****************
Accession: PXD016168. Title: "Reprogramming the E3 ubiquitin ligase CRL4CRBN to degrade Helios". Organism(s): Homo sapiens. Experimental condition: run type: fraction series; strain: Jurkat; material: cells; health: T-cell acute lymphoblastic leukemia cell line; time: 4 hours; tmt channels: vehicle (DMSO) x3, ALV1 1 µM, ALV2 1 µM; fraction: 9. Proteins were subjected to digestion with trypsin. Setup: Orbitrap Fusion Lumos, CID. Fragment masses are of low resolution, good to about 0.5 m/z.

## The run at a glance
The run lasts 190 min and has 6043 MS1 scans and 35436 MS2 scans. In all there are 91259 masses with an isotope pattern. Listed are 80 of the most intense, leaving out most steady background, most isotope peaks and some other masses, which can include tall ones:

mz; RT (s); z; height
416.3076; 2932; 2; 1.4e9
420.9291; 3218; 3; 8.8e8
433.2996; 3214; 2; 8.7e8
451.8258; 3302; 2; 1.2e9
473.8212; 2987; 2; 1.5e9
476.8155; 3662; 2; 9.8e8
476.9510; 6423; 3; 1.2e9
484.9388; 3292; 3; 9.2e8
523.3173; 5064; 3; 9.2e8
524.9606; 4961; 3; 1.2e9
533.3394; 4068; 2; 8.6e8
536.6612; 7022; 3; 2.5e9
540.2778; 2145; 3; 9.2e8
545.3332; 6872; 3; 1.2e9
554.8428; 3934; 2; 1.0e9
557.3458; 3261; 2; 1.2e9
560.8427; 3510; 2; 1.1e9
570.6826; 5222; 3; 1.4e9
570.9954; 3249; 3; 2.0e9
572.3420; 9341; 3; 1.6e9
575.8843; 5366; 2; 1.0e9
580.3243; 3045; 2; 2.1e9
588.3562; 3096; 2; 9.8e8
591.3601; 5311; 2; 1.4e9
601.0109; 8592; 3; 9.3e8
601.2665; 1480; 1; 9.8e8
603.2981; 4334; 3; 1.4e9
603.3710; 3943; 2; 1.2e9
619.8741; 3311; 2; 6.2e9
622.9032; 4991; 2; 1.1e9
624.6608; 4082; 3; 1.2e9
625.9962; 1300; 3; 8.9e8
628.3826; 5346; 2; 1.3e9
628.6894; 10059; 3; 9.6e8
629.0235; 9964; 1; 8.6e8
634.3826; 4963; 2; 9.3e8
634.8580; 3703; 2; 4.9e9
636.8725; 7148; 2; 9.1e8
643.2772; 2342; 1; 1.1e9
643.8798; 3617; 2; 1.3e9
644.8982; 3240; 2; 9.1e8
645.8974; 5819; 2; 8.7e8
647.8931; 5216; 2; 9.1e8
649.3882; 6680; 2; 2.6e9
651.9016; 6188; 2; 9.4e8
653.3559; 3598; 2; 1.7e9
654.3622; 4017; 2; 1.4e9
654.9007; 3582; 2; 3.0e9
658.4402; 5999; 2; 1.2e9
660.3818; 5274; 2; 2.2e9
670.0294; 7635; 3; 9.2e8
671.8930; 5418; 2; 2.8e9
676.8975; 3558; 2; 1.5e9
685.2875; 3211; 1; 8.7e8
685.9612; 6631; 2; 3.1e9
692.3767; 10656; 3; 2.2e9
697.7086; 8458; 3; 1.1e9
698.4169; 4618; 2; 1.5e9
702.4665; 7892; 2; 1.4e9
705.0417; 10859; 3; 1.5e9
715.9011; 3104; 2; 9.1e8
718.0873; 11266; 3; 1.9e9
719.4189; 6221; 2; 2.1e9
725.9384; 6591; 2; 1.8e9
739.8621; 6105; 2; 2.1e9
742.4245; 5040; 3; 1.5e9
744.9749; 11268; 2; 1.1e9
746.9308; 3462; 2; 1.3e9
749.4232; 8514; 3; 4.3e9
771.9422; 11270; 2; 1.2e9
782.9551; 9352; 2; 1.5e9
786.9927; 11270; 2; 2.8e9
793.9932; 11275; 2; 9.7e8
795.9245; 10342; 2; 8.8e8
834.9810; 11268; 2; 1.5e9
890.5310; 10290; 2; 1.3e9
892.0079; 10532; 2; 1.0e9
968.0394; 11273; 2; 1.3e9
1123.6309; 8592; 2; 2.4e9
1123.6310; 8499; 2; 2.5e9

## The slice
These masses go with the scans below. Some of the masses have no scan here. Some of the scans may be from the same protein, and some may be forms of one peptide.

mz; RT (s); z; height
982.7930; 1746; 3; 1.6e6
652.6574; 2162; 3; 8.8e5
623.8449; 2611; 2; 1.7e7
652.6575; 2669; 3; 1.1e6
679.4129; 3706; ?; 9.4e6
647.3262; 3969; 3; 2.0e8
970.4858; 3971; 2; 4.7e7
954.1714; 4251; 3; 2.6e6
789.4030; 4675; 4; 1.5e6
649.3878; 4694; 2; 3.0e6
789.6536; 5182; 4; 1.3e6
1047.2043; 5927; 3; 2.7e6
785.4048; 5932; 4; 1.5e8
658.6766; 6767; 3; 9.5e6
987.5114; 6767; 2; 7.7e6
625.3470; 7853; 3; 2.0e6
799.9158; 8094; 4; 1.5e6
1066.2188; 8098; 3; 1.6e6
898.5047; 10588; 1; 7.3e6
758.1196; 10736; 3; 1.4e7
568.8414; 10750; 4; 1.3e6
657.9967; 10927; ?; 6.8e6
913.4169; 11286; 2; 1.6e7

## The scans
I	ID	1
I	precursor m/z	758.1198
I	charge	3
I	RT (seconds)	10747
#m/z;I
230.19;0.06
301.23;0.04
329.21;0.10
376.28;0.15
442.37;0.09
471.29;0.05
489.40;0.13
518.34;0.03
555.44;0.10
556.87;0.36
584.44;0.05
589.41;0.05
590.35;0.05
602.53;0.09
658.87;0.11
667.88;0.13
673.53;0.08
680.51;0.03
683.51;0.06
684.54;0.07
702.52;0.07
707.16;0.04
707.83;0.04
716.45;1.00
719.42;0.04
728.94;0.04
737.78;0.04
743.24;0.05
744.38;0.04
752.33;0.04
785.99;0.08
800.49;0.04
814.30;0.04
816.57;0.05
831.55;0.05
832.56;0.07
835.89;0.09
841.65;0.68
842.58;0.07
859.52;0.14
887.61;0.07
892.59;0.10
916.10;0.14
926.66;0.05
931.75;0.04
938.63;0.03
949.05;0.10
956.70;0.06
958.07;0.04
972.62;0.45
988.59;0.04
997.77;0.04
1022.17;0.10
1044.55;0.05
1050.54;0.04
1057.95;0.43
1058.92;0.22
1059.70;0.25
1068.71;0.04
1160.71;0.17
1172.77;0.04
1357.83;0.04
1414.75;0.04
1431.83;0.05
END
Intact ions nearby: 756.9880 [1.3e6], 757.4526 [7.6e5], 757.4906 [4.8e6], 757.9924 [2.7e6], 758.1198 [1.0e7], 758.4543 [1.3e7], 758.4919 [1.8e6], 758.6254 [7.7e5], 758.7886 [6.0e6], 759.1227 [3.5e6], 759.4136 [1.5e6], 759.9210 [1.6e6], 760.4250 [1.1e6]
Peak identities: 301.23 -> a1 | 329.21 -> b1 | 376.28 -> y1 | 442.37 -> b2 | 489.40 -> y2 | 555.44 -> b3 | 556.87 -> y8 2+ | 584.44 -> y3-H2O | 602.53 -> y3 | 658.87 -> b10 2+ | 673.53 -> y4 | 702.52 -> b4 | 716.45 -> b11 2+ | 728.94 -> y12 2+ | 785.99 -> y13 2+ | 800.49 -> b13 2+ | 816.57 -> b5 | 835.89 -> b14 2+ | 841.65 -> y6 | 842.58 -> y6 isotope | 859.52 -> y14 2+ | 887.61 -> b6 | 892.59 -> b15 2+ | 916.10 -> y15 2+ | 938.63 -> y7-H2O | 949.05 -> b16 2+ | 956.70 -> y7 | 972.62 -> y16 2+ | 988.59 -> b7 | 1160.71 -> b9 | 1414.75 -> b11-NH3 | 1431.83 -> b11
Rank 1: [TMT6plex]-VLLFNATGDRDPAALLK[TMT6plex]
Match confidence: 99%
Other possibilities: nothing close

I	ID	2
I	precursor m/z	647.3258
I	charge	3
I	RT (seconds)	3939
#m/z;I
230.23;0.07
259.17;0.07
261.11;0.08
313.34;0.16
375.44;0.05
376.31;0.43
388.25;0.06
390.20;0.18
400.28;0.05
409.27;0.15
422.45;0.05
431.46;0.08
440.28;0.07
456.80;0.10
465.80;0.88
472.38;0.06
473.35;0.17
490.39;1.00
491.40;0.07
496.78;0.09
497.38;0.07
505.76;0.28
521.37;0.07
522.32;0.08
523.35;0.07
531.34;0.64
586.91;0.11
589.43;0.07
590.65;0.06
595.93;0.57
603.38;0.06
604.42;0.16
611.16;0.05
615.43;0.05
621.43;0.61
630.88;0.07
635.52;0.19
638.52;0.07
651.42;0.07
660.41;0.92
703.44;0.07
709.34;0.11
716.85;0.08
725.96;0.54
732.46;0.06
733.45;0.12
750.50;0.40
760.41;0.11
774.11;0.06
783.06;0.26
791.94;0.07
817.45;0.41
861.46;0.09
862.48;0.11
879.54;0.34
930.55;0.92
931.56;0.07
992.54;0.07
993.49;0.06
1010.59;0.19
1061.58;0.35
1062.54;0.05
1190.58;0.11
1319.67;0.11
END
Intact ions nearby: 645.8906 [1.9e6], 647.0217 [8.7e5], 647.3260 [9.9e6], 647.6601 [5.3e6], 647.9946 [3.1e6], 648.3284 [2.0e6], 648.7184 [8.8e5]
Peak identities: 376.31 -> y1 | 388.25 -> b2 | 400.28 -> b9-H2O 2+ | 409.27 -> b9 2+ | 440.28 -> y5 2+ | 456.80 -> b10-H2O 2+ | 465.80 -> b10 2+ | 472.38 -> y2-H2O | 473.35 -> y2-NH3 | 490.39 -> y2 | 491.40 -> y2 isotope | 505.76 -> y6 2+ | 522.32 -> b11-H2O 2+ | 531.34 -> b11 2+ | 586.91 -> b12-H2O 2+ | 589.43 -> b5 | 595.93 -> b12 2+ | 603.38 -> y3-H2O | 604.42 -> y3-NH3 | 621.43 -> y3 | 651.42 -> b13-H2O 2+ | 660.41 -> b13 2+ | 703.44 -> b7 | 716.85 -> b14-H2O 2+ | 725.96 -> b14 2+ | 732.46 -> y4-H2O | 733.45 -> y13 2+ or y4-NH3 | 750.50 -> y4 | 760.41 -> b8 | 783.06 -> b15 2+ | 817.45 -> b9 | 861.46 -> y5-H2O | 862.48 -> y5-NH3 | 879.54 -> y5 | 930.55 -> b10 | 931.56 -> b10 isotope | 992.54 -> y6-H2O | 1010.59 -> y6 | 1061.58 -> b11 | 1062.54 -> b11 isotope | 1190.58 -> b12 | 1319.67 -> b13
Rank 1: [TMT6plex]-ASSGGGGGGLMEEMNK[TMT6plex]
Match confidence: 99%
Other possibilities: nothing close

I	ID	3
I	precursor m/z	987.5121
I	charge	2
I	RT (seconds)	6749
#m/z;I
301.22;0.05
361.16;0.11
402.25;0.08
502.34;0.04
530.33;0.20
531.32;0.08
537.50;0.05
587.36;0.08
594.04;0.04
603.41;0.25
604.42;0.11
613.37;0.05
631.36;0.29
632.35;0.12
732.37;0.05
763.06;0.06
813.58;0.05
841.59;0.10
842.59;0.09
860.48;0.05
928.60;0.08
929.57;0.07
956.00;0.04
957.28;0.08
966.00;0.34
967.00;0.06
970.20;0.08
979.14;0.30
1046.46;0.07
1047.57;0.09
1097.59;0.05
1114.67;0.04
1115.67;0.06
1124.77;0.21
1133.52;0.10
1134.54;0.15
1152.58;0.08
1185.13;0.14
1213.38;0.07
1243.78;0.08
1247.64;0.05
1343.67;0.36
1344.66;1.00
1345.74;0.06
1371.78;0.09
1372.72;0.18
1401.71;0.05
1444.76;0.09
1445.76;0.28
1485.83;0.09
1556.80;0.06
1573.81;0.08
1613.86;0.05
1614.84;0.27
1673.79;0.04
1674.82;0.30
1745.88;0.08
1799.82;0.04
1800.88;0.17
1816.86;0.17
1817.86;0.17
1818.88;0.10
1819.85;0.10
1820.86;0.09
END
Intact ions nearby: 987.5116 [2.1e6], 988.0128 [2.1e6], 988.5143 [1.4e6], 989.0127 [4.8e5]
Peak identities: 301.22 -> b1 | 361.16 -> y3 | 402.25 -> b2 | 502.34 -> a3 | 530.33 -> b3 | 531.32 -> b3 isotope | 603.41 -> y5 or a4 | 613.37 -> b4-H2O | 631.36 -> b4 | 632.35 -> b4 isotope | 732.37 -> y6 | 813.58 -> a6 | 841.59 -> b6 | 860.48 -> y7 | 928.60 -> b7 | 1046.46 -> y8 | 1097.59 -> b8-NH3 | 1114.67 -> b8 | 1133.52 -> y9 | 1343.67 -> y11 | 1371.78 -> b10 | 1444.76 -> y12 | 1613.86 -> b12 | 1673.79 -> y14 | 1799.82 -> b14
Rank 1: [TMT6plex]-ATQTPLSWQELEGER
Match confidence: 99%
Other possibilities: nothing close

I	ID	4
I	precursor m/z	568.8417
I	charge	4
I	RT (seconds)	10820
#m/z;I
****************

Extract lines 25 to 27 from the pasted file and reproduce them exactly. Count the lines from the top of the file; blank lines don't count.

575.8843; 5366; 2; 1.0e9
580.3243; 3045; 2; 2.1e9
588.3562; 3096; 2; 9.8e8